By Kim Mateus • 01/08/2015
Whatever your specialty, there are membership website ideas you can profit from
For regular readers of Mequoda Daily, you know we have documented nine different subscription website models. (We’ve even published a brand new handbook specifically about these models, which you can download for free here.)
One model, the membership subscription website, interests many of the small niche publishers who chat with us regularly. But it seems daunting to these folks when we’ve used mega sites such The Ladders or Match.com as examples. So here are some membership website ideas to inspire any publisher to forge ahead and, ideally, make a lot of money doing it!
An important note on the membership subscription website: Its name has evolved over time. Early in the Internet years, everyone, including Mequoda, considered all subscription websites to be “membership” sites. Some of our very early posts make this assumption.
As online publishing evolved, however, and we quantified our nine models, we realized that “membership” really only describes one model. Here’s the general description of this model:
A membership subscription website is user-driven and content-based, and unlike some other subscription websites, whose minimum information unit (MIU) is an issue of a publication or an article, a membership subscription website has content generated by its individual members as its MIU.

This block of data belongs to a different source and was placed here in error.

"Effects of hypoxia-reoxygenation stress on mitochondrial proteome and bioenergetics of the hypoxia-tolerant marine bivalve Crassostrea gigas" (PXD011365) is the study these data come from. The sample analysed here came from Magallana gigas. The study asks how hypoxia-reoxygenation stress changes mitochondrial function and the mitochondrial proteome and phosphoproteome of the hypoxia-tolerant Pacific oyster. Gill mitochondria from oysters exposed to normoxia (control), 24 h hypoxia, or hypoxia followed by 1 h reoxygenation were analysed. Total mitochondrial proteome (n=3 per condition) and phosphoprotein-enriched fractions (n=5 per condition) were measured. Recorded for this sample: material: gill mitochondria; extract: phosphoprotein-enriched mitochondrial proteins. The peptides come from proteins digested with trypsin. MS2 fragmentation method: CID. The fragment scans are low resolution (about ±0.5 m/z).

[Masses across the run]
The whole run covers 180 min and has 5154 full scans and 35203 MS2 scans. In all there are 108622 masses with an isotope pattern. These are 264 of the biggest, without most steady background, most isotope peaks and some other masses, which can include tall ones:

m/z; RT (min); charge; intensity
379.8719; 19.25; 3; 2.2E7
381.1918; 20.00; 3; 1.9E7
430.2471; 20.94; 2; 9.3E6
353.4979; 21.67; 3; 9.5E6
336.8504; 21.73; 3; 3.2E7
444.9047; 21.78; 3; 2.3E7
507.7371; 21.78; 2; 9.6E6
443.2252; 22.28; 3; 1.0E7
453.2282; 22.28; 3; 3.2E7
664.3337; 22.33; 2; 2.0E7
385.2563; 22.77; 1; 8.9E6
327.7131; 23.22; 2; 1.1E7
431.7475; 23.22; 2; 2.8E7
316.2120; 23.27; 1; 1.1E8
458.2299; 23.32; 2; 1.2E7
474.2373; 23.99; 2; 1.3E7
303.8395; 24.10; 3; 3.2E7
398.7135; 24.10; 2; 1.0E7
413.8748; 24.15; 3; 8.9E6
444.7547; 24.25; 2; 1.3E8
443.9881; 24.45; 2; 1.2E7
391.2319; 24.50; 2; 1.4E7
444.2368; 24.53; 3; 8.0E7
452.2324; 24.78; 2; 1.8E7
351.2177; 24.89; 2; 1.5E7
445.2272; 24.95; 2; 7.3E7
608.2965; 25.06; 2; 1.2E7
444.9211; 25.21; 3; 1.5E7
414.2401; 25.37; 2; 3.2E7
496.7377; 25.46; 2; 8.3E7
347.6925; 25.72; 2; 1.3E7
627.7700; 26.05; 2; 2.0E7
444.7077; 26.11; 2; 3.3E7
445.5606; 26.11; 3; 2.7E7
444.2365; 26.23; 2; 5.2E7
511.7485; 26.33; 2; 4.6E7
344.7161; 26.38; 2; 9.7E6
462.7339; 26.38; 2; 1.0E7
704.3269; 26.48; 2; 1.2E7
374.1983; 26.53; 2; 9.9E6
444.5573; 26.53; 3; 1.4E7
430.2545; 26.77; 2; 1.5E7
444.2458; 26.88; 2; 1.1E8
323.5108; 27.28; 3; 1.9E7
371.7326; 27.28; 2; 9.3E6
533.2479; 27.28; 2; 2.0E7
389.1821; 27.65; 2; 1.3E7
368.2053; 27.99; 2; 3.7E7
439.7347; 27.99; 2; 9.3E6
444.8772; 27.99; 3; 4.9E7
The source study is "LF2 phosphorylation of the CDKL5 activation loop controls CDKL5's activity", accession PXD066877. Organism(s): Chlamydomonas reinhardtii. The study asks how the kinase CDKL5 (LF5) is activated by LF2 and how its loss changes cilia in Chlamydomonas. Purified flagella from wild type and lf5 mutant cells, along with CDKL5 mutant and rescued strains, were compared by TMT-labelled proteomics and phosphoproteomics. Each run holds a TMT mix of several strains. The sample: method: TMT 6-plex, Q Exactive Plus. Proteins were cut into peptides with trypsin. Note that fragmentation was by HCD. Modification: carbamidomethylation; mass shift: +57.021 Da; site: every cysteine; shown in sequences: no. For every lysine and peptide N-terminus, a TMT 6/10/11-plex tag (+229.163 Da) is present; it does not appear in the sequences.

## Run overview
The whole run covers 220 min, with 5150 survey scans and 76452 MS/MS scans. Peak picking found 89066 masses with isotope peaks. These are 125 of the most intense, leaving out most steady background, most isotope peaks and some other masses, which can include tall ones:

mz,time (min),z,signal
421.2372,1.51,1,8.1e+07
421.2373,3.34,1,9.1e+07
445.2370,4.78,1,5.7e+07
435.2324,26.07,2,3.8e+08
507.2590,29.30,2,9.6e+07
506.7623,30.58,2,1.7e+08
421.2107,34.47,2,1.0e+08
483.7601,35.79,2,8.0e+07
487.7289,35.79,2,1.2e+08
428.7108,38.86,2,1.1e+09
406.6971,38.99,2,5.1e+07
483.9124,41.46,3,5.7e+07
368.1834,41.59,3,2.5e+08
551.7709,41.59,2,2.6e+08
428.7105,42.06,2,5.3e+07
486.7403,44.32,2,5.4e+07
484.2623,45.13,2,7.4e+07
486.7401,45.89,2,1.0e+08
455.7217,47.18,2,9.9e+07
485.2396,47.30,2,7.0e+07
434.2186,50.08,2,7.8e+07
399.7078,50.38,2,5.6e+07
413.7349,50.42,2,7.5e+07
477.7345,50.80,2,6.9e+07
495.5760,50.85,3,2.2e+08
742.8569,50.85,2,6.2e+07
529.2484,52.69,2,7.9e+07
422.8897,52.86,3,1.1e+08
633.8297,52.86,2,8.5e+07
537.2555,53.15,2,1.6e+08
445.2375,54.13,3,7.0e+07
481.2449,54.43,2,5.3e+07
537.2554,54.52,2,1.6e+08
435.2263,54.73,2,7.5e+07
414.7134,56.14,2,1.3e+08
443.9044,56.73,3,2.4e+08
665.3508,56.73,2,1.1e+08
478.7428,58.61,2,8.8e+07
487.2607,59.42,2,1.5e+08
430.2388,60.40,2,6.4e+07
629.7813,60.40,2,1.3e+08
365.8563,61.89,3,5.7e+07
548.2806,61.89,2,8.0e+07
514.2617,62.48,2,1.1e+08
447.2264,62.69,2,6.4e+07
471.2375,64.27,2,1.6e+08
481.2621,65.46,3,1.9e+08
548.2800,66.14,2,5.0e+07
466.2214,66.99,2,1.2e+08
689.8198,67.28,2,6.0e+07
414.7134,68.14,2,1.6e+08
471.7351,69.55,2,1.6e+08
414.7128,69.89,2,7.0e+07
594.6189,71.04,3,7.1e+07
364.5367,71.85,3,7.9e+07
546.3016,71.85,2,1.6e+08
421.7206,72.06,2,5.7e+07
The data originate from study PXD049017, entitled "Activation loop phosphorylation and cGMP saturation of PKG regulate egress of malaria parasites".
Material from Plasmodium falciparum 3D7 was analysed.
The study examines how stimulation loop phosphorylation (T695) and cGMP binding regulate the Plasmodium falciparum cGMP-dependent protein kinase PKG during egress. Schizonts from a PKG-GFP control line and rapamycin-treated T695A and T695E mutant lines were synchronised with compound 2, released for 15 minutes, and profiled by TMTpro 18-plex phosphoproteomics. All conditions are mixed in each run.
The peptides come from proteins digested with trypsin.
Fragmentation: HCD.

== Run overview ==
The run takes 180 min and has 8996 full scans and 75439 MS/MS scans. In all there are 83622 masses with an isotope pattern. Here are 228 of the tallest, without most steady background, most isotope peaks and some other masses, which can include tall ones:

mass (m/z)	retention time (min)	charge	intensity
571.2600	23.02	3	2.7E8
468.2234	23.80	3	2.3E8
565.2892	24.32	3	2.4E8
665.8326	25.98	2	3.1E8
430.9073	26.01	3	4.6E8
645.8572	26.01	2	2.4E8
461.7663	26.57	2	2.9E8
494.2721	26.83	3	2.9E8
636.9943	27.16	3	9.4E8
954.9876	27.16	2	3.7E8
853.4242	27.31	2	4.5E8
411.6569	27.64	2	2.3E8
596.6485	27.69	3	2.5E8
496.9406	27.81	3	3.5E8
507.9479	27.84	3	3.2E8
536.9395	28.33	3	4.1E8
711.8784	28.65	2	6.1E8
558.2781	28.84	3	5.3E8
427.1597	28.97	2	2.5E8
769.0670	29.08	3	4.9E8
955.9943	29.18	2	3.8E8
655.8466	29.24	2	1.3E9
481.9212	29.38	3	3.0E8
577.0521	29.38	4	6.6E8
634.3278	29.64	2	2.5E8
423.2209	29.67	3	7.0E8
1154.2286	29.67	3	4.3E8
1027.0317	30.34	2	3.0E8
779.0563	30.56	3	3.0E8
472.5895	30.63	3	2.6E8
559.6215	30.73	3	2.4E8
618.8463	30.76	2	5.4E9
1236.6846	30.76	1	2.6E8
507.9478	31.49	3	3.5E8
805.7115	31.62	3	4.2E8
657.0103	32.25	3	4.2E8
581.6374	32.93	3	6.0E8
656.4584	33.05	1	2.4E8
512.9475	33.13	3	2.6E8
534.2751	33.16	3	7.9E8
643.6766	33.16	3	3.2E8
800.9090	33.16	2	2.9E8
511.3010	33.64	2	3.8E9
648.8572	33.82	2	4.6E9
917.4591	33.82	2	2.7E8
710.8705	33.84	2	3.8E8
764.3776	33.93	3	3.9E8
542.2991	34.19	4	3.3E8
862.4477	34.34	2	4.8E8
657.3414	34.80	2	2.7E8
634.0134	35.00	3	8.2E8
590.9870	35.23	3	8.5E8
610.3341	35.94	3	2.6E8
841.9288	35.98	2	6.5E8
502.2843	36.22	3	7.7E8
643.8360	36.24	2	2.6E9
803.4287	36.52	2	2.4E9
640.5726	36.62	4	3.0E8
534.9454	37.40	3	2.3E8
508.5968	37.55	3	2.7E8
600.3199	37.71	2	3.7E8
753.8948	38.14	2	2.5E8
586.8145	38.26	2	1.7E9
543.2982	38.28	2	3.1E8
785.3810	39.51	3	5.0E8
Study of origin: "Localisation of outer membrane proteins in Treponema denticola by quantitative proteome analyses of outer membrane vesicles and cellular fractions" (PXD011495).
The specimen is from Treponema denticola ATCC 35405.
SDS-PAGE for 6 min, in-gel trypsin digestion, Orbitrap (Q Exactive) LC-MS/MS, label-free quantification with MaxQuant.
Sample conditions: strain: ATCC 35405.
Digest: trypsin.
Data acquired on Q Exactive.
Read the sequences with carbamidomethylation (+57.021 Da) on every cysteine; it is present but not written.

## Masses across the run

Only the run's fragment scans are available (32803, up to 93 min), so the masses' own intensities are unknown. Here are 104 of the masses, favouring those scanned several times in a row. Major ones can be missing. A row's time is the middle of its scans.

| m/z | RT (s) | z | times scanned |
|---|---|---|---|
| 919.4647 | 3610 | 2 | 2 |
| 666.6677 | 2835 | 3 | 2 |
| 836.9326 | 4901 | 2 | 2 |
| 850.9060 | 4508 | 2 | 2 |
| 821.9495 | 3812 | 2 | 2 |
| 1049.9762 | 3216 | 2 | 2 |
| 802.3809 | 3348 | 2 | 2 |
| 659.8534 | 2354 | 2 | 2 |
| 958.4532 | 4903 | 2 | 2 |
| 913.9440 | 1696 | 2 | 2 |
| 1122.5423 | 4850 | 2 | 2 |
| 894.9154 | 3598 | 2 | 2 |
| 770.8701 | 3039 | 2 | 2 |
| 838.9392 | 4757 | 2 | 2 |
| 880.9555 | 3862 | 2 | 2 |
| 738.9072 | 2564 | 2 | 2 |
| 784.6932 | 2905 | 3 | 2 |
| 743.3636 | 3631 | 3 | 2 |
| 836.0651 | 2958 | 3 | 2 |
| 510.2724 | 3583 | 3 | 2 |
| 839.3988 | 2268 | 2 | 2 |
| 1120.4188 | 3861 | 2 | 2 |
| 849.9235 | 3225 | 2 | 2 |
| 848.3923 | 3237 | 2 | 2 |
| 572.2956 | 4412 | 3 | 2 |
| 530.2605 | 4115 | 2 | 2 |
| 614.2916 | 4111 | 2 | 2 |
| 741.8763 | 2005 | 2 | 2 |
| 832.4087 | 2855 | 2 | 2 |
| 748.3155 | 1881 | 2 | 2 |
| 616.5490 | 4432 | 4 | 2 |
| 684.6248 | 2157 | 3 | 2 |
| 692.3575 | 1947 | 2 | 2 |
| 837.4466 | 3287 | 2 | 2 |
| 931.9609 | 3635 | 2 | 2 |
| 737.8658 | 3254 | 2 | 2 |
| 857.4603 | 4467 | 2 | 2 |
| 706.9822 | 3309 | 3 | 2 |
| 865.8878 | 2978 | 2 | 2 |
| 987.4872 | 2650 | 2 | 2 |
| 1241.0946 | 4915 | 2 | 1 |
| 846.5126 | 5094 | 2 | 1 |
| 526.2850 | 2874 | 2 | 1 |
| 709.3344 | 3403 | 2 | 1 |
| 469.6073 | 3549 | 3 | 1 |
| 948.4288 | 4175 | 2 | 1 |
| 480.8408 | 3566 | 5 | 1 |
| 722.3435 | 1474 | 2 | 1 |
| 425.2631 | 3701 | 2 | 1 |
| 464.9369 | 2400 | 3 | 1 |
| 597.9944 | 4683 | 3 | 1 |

Membership website ideas
Users of membership websites are looking for other people: Some are looking for dates, such as at Match.com, and others are looking for employers, as at The Ladders. Membership sites are about connecting people to people in a value transaction, and they work best when there are repeated transactions – if you’re single, you’ll be looking for many dates in order to find Mr. or Ms. Right.
Even more importantly, these sites can be extremely profitable as the big social media players like Facebook and LinkedIn become so massive and generalized that users are turned off by them and seek alternatives.
Membership websites, of course, charge fees to join, unlike Facebook and LinkedIn. Those fees not only generate revenues for the publisher, but also serve as a filter to keep these sites more focused … and provide better value for the frustrated Facebook user.
So here are some specific membership website ideas to serve as inspiration and mentor sites for publishers who want to take advantage of this opportunity.
Backstage is one of our favorite niche membership website ideas.
Members looking for: Acting jobs
Average unique visitors, 2014: 434,833*
Maybe The Ladders seems too big to use for membership website ideas. Try this niche employment site instead. Those 434,833 unique visitors make for a much more manageable example of profitable membership website ideas than do Monster.com’s 17 million!
Do you have expertise and/or content in a specific niche where people are looking for work? It could be academia, horticulture, dog training, or just about anything. For any of these niches, advertising possibilities are endless, and the audience would flock to you rather than face getting lost in the Ladders crowd.
Establish a free companion subscription website such as a blog or community – as we always advise our clients to do, no matter which premium website model they use – and you add audience engagement and loyalty that builds day by day.
Backstage, a spin-off of a legacy print magazine, is a website for actors looking for work, training and networking. It uses many features of the Mequoda Method, such as a freebie in exchange for email addresses, and could serve as a membership website template. It offers job listings – casting calls, in this case – forums, advice and training, and even a search tool that lets actors search by city, age, ethnicity, union status, compensation and more.